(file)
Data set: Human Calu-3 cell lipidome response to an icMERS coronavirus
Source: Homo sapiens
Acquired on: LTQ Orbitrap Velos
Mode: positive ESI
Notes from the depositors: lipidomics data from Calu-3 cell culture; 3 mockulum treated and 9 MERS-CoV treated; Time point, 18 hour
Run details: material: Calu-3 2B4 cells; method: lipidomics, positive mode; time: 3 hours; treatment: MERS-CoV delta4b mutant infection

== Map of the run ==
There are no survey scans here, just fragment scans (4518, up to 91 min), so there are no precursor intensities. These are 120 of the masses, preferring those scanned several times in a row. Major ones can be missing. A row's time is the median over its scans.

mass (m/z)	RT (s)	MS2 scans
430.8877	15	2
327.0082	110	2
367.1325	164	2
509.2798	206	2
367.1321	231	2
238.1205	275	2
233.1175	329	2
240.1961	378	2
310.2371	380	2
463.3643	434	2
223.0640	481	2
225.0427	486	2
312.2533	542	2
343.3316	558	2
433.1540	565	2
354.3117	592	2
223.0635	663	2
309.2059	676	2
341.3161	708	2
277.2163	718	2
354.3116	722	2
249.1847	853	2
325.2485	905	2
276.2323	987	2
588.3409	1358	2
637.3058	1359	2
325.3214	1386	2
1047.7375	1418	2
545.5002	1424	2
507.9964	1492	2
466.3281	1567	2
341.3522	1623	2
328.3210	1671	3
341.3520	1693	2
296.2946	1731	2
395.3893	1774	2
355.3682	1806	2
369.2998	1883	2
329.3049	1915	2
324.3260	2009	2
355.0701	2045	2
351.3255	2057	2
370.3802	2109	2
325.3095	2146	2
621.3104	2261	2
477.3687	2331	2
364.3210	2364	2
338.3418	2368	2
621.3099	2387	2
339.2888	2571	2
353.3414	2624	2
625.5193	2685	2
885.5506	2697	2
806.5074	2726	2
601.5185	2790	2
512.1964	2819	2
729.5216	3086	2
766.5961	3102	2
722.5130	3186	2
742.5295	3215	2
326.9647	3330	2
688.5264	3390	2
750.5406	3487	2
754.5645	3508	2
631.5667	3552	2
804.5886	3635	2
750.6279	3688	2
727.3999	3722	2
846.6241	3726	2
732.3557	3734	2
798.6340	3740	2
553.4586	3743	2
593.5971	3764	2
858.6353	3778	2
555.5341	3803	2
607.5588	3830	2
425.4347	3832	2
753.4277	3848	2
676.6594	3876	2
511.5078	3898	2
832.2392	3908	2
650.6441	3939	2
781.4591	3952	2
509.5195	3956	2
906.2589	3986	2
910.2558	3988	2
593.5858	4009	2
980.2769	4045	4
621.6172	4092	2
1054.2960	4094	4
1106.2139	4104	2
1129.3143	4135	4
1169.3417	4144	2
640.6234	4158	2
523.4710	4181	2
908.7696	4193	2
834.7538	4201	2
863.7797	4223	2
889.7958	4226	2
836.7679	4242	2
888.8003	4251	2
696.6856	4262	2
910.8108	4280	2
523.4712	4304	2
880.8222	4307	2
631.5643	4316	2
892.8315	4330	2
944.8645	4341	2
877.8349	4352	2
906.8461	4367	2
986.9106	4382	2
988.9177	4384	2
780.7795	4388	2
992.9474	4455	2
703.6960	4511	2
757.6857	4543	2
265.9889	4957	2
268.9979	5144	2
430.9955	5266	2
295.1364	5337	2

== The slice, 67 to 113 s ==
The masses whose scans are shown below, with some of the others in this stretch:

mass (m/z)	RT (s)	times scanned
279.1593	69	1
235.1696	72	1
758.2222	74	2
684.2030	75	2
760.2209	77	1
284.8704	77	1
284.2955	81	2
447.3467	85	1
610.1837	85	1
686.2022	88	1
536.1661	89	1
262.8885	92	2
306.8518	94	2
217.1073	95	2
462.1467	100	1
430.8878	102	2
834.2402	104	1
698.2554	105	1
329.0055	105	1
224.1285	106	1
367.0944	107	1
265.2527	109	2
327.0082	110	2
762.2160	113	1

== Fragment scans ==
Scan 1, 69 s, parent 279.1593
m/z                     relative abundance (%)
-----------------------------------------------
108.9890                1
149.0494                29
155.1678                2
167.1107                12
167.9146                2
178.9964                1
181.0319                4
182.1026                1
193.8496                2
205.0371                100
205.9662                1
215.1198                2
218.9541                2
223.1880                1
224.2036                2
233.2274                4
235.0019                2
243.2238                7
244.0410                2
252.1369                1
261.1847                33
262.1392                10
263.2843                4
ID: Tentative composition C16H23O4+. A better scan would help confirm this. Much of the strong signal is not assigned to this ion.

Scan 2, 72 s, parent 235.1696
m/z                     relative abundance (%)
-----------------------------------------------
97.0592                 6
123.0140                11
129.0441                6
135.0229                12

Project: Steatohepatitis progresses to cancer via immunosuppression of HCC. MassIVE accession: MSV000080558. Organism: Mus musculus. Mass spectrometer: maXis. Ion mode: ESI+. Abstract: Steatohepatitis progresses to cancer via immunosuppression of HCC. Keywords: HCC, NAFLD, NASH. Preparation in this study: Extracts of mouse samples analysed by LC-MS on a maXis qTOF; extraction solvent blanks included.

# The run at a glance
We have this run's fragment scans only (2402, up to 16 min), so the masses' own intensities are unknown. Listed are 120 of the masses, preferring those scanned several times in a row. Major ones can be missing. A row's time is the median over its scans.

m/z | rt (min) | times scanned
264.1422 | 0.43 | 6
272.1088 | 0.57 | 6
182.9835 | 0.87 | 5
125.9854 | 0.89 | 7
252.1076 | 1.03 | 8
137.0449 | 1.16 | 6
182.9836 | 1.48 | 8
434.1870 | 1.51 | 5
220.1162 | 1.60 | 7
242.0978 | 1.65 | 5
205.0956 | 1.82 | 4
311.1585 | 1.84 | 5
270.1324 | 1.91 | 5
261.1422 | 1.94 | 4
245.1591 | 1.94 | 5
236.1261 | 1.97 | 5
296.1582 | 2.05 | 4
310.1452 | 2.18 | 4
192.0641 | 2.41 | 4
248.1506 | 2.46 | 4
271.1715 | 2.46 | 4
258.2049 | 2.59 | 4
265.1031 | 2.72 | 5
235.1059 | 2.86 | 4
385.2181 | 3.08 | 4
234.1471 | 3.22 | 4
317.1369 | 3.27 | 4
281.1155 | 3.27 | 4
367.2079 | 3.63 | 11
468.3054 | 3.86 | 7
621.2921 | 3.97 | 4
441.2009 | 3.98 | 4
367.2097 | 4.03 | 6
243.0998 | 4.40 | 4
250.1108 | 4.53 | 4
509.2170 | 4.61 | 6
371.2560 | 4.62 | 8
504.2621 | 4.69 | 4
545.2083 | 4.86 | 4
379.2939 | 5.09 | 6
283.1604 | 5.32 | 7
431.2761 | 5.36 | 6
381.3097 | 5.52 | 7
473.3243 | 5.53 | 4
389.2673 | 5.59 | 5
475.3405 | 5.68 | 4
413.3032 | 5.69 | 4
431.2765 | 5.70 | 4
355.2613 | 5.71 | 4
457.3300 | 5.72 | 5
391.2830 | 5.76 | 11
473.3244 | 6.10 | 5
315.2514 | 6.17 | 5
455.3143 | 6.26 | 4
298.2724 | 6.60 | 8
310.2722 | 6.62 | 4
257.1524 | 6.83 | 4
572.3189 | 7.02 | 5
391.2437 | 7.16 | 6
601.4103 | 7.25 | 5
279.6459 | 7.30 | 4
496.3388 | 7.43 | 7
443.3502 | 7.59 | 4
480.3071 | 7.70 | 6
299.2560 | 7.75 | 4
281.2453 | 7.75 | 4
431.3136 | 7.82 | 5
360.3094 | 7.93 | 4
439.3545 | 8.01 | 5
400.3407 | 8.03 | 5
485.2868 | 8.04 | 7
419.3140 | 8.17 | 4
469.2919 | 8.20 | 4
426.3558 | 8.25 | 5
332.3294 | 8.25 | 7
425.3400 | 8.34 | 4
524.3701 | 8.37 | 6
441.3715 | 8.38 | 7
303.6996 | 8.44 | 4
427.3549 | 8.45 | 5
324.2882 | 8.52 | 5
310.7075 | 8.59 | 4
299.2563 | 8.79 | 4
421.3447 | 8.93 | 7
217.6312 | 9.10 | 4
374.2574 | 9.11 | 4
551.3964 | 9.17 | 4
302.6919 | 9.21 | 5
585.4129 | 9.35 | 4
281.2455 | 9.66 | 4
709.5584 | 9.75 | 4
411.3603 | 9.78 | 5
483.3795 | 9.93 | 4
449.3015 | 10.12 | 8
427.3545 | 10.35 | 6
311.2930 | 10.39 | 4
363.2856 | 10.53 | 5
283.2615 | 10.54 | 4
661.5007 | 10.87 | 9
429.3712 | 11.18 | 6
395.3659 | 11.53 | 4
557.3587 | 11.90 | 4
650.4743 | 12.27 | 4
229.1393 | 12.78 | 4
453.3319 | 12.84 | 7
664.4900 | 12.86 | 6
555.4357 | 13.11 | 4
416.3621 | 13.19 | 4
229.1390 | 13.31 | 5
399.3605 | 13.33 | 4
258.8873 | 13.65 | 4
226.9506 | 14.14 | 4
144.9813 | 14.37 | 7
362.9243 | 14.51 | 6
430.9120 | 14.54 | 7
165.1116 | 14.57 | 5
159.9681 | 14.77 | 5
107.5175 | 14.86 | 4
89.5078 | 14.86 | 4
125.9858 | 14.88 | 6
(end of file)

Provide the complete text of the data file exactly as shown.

Data set: Human Calu-3 cell lipidome response to an icMERS coronavirus
Source: Homo sapiens
Acquired on: LTQ Orbitrap Velos
Mode: positive ESI
Notes from the depositors: lipidomics data from Calu-3 cell culture; 3 mockulum treated and 9 MERS-CoV treated; Time point, 18 hour
Run details: material: Calu-3 2B4 cells; method: lipidomics, positive mode; time: 3 hours; treatment: MERS-CoV delta4b mutant infection

== Map of the run ==
There are no survey scans here, just fragment scans (4518, up to 91 min), so there are no precursor intensities. These are 120 of the masses, preferring those scanned several times in a row. Major ones can be missing. A row's time is the median over its scans.

mass (m/z)	RT (s)	MS2 scans
430.8877	15	2
327.0082	110	2
367.1325	164	2
509.2798	206	2
367.1321	231	2
238.1205	275	2
233.1175	329	2
240.1961	378	2
310.2371	380	2
463.3643	434	2
223.0640	481	2
225.0427	486	2
312.2533	542	2
343.3316	558	2
433.1540	565	2
354.3117	592	2
223.0635	663	2
309.2059	676	2
341.3161	708	2
277.2163	718	2
354.3116	722	2
249.1847	853	2
325.2485	905	2
276.2323	987	2
588.3409	1358	2
637.3058	1359	2
325.3214	1386	2
1047.7375	1418	2
545.5002	1424	2
507.9964	1492	2
466.3281	1567	2
341.3522	1623	2
328.3210	1671	3
341.3520	1693	2
296.2946	1731	2
395.3893	1774	2
355.3682	1806	2
369.2998	1883	2
329.3049	1915	2
324.3260	2009	2
355.0701	2045	2
351.3255	2057	2
370.3802	2109	2
325.3095	2146	2
621.3104	2261	2
477.3687	2331	2
364.3210	2364	2
338.3418	2368	2
621.3099	2387	2
339.2888	2571	2
353.3414	2624	2
625.5193	2685	2
885.5506	2697	2
806.5074	2726	2
601.5185	2790	2
512.1964	2819	2
729.5216	3086	2
766.5961	3102	2
722.5130	3186	2
742.5295	3215	2
326.9647	3330	2
688.5264	3390	2
750.5406	3487	2
754.5645	3508	2
631.5667	3552	2
804.5886	3635	2
750.6279	3688	2
727.3999	3722	2
846.6241	3726	2
732.3557	3734	2
798.6340	3740	2
553.4586	3743	2
593.5971	3764	2
858.6353	3778	2
555.5341	3803	2
607.5588	3830	2
425.4347	3832	2
753.4277	3848	2
676.6594	3876	2
511.5078	3898	2
832.2392	3908	2
650.6441	3939	2
781.4591	3952	2
509.5195	3956	2
906.2589	3986	2
910.2558	3988	2
593.5858	4009	2
980.2769	4045	4
621.6172	4092	2
1054.2960	4094	4
1106.2139	4104	2
1129.3143	4135	4
1169.3417	4144	2
640.6234	4158	2
523.4710	4181	2
908.7696	4193	2
834.7538	4201	2
863.7797	4223	2
889.7958	4226	2
836.7679	4242	2
888.8003	4251	2
696.6856	4262	2
910.8108	4280	2
523.4712	4304	2
880.8222	4307	2
631.5643	4316	2
892.8315	4330	2
944.8645	4341	2
877.8349	4352	2
906.8461	4367	2
986.9106	4382	2
988.9177	4384	2
780.7795	4388	2
992.9474	4455	2
703.6960	4511	2
757.6857	4543	2
265.9889	4957	2
268.9979	5144	2
430.9955	5266	2
295.1364	5337	2

== The slice, 67 to 113 s ==
The masses whose scans are shown below, with some of the others in this stretch:

mass (m/z)	RT (s)	times scanned
279.1593	69	1
235.1696	72	1
758.2222	74	2
684.2030	75	2
760.2209	77	1
284.8704	77	1
284.2955	81	2
447.3467	85	1
610.1837	85	1
686.2022	88	1
536.1661	89	1
262.8885	92	2
306.8518	94	2
217.1073	95	2
462.1467	100	1
430.8878	102	2
834.2402	104	1
698.2554	105	1
329.0055	105	1
224.1285	106	1
367.0944	107	1
265.2527	109	2
327.0082	110	2
762.2160	113	1

== Fragment scans ==
Scan 1, 69 s, parent 279.1593
m/z                     relative abundance (%)
-----------------------------------------------
108.9890                1
149.0494                29
155.1678                2
167.1107                12
167.9146                2
178.9964                1
181.0319                4
182.1026                1
193.8496                2
205.0371                100
205.9662                1
215.1198                2
218.9541                2
223.1880                1
224.2036                2
233.2274                4
235.0019                2
243.2238                7
244.0410                2
252.1369                1
261.1847                33
262.1392                10
263.2843                4
ID: Tentative composition C16H23O4+. A better scan would help confirm this. Much of the strong signal is not assigned to this ion.

Scan 2, 72 s, parent 235.1696
m/z                     relative abundance (%)
-----------------------------------------------
97.0592                 6
123.0140                11
129.0441                6
135.0229                12

Project: Steatohepatitis progresses to cancer via immunosuppression of HCC. MassIVE accession: MSV000080558. Organism: Mus musculus. Mass spectrometer: maXis. Ion mode: ESI+. Abstract: Steatohepatitis progresses to cancer via immunosuppression of HCC. Keywords: HCC, NAFLD, NASH. Preparation in this study: Extracts of mouse samples analysed by LC-MS on a maXis qTOF; extraction solvent blanks included.

# The run at a glance
We have this run's fragment scans only (2402, up to 16 min), so the masses' own intensities are unknown. Listed are 120 of the masses, preferring those scanned several times in a row. Major ones can be missing. A row's time is the median over its scans.

m/z | rt (min) | times scanned
264.1422 | 0.43 | 6
272.1088 | 0.57 | 6
182.9835 | 0.87 | 5
125.9854 | 0.89 | 7
252.1076 | 1.03 | 8
137.0449 | 1.16 | 6
182.9836 | 1.48 | 8
434.1870 | 1.51 | 5
220.1162 | 1.60 | 7
242.0978 | 1.65 | 5
205.0956 | 1.82 | 4
311.1585 | 1.84 | 5
270.1324 | 1.91 | 5
261.1422 | 1.94 | 4
245.1591 | 1.94 | 5
236.1261 | 1.97 | 5
296.1582 | 2.05 | 4
310.1452 | 2.18 | 4
192.0641 | 2.41 | 4
248.1506 | 2.46 | 4
271.1715 | 2.46 | 4
258.2049 | 2.59 | 4
265.1031 | 2.72 | 5
235.1059 | 2.86 | 4
385.2181 | 3.08 | 4
234.1471 | 3.22 | 4
317.1369 | 3.27 | 4
281.1155 | 3.27 | 4
367.2079 | 3.63 | 11
468.3054 | 3.86 | 7
621.2921 | 3.97 | 4
441.2009 | 3.98 | 4
367.2097 | 4.03 | 6
243.0998 | 4.40 | 4
250.1108 | 4.53 | 4
509.2170 | 4.61 | 6
371.2560 | 4.62 | 8
504.2621 | 4.69 | 4
545.2083 | 4.86 | 4
379.2939 | 5.09 | 6
283.1604 | 5.32 | 7
431.2761 | 5.36 | 6
381.3097 | 5.52 | 7
473.3243 | 5.53 | 4
389.2673 | 5.59 | 5
475.3405 | 5.68 | 4
413.3032 | 5.69 | 4
431.2765 | 5.70 | 4
355.2613 | 5.71 | 4
457.3300 | 5.72 | 5
391.2830 | 5.76 | 11
473.3244 | 6.10 | 5
315.2514 | 6.17 | 5
455.3143 | 6.26 | 4
298.2724 | 6.60 | 8
310.2722 | 6.62 | 4
257.1524 | 6.83 | 4
572.3189 | 7.02 | 5
391.2437 | 7.16 | 6
601.4103 | 7.25 | 5
279.6459 | 7.30 | 4
496.3388 | 7.43 | 7
443.3502 | 7.59 | 4
480.3071 | 7.70 | 6
299.2560 | 7.75 | 4
281.2453 | 7.75 | 4
431.3136 | 7.82 | 5
360.3094 | 7.93 | 4
439.3545 | 8.01 | 5
400.3407 | 8.03 | 5
485.2868 | 8.04 | 7
419.3140 | 8.17 | 4
469.2919 | 8.20 | 4
426.3558 | 8.25 | 5
332.3294 | 8.25 | 7
425.3400 | 8.34 | 4
524.3701 | 8.37 | 6
441.3715 | 8.38 | 7
303.6996 | 8.44 | 4
427.3549 | 8.45 | 5
324.2882 | 8.52 | 5
310.7075 | 8.59 | 4
299.2563 | 8.79 | 4
421.3447 | 8.93 | 7
217.6312 | 9.10 | 4
374.2574 | 9.11 | 4
551.3964 | 9.17 | 4
302.6919 | 9.21 | 5
585.4129 | 9.35 | 4
281.2455 | 9.66 | 4
709.5584 | 9.75 | 4
411.3603 | 9.78 | 5
483.3795 | 9.93 | 4
449.3015 | 10.12 | 8
427.3545 | 10.35 | 6
311.2930 | 10.39 | 4
363.2856 | 10.53 | 5
283.2615 | 10.54 | 4
661.5007 | 10.87 | 9
429.3712 | 11.18 | 6
395.3659 | 11.53 | 4
557.3587 | 11.90 | 4
650.4743 | 12.27 | 4
229.1393 | 12.78 | 4
453.3319 | 12.84 | 7
664.4900 | 12.86 | 6
555.4357 | 13.11 | 4
416.3621 | 13.19 | 4
229.1390 | 13.31 | 5
399.3605 | 13.33 | 4
258.8873 | 13.65 | 4
226.9506 | 14.14 | 4
144.9813 | 14.37 | 7
362.9243 | 14.51 | 6
430.9120 | 14.54 | 7
165.1116 | 14.57 | 5
159.9681 | 14.77 | 5
107.5175 | 14.86 | 4
89.5078 | 14.86 | 4
125.9858 | 14.88 | 6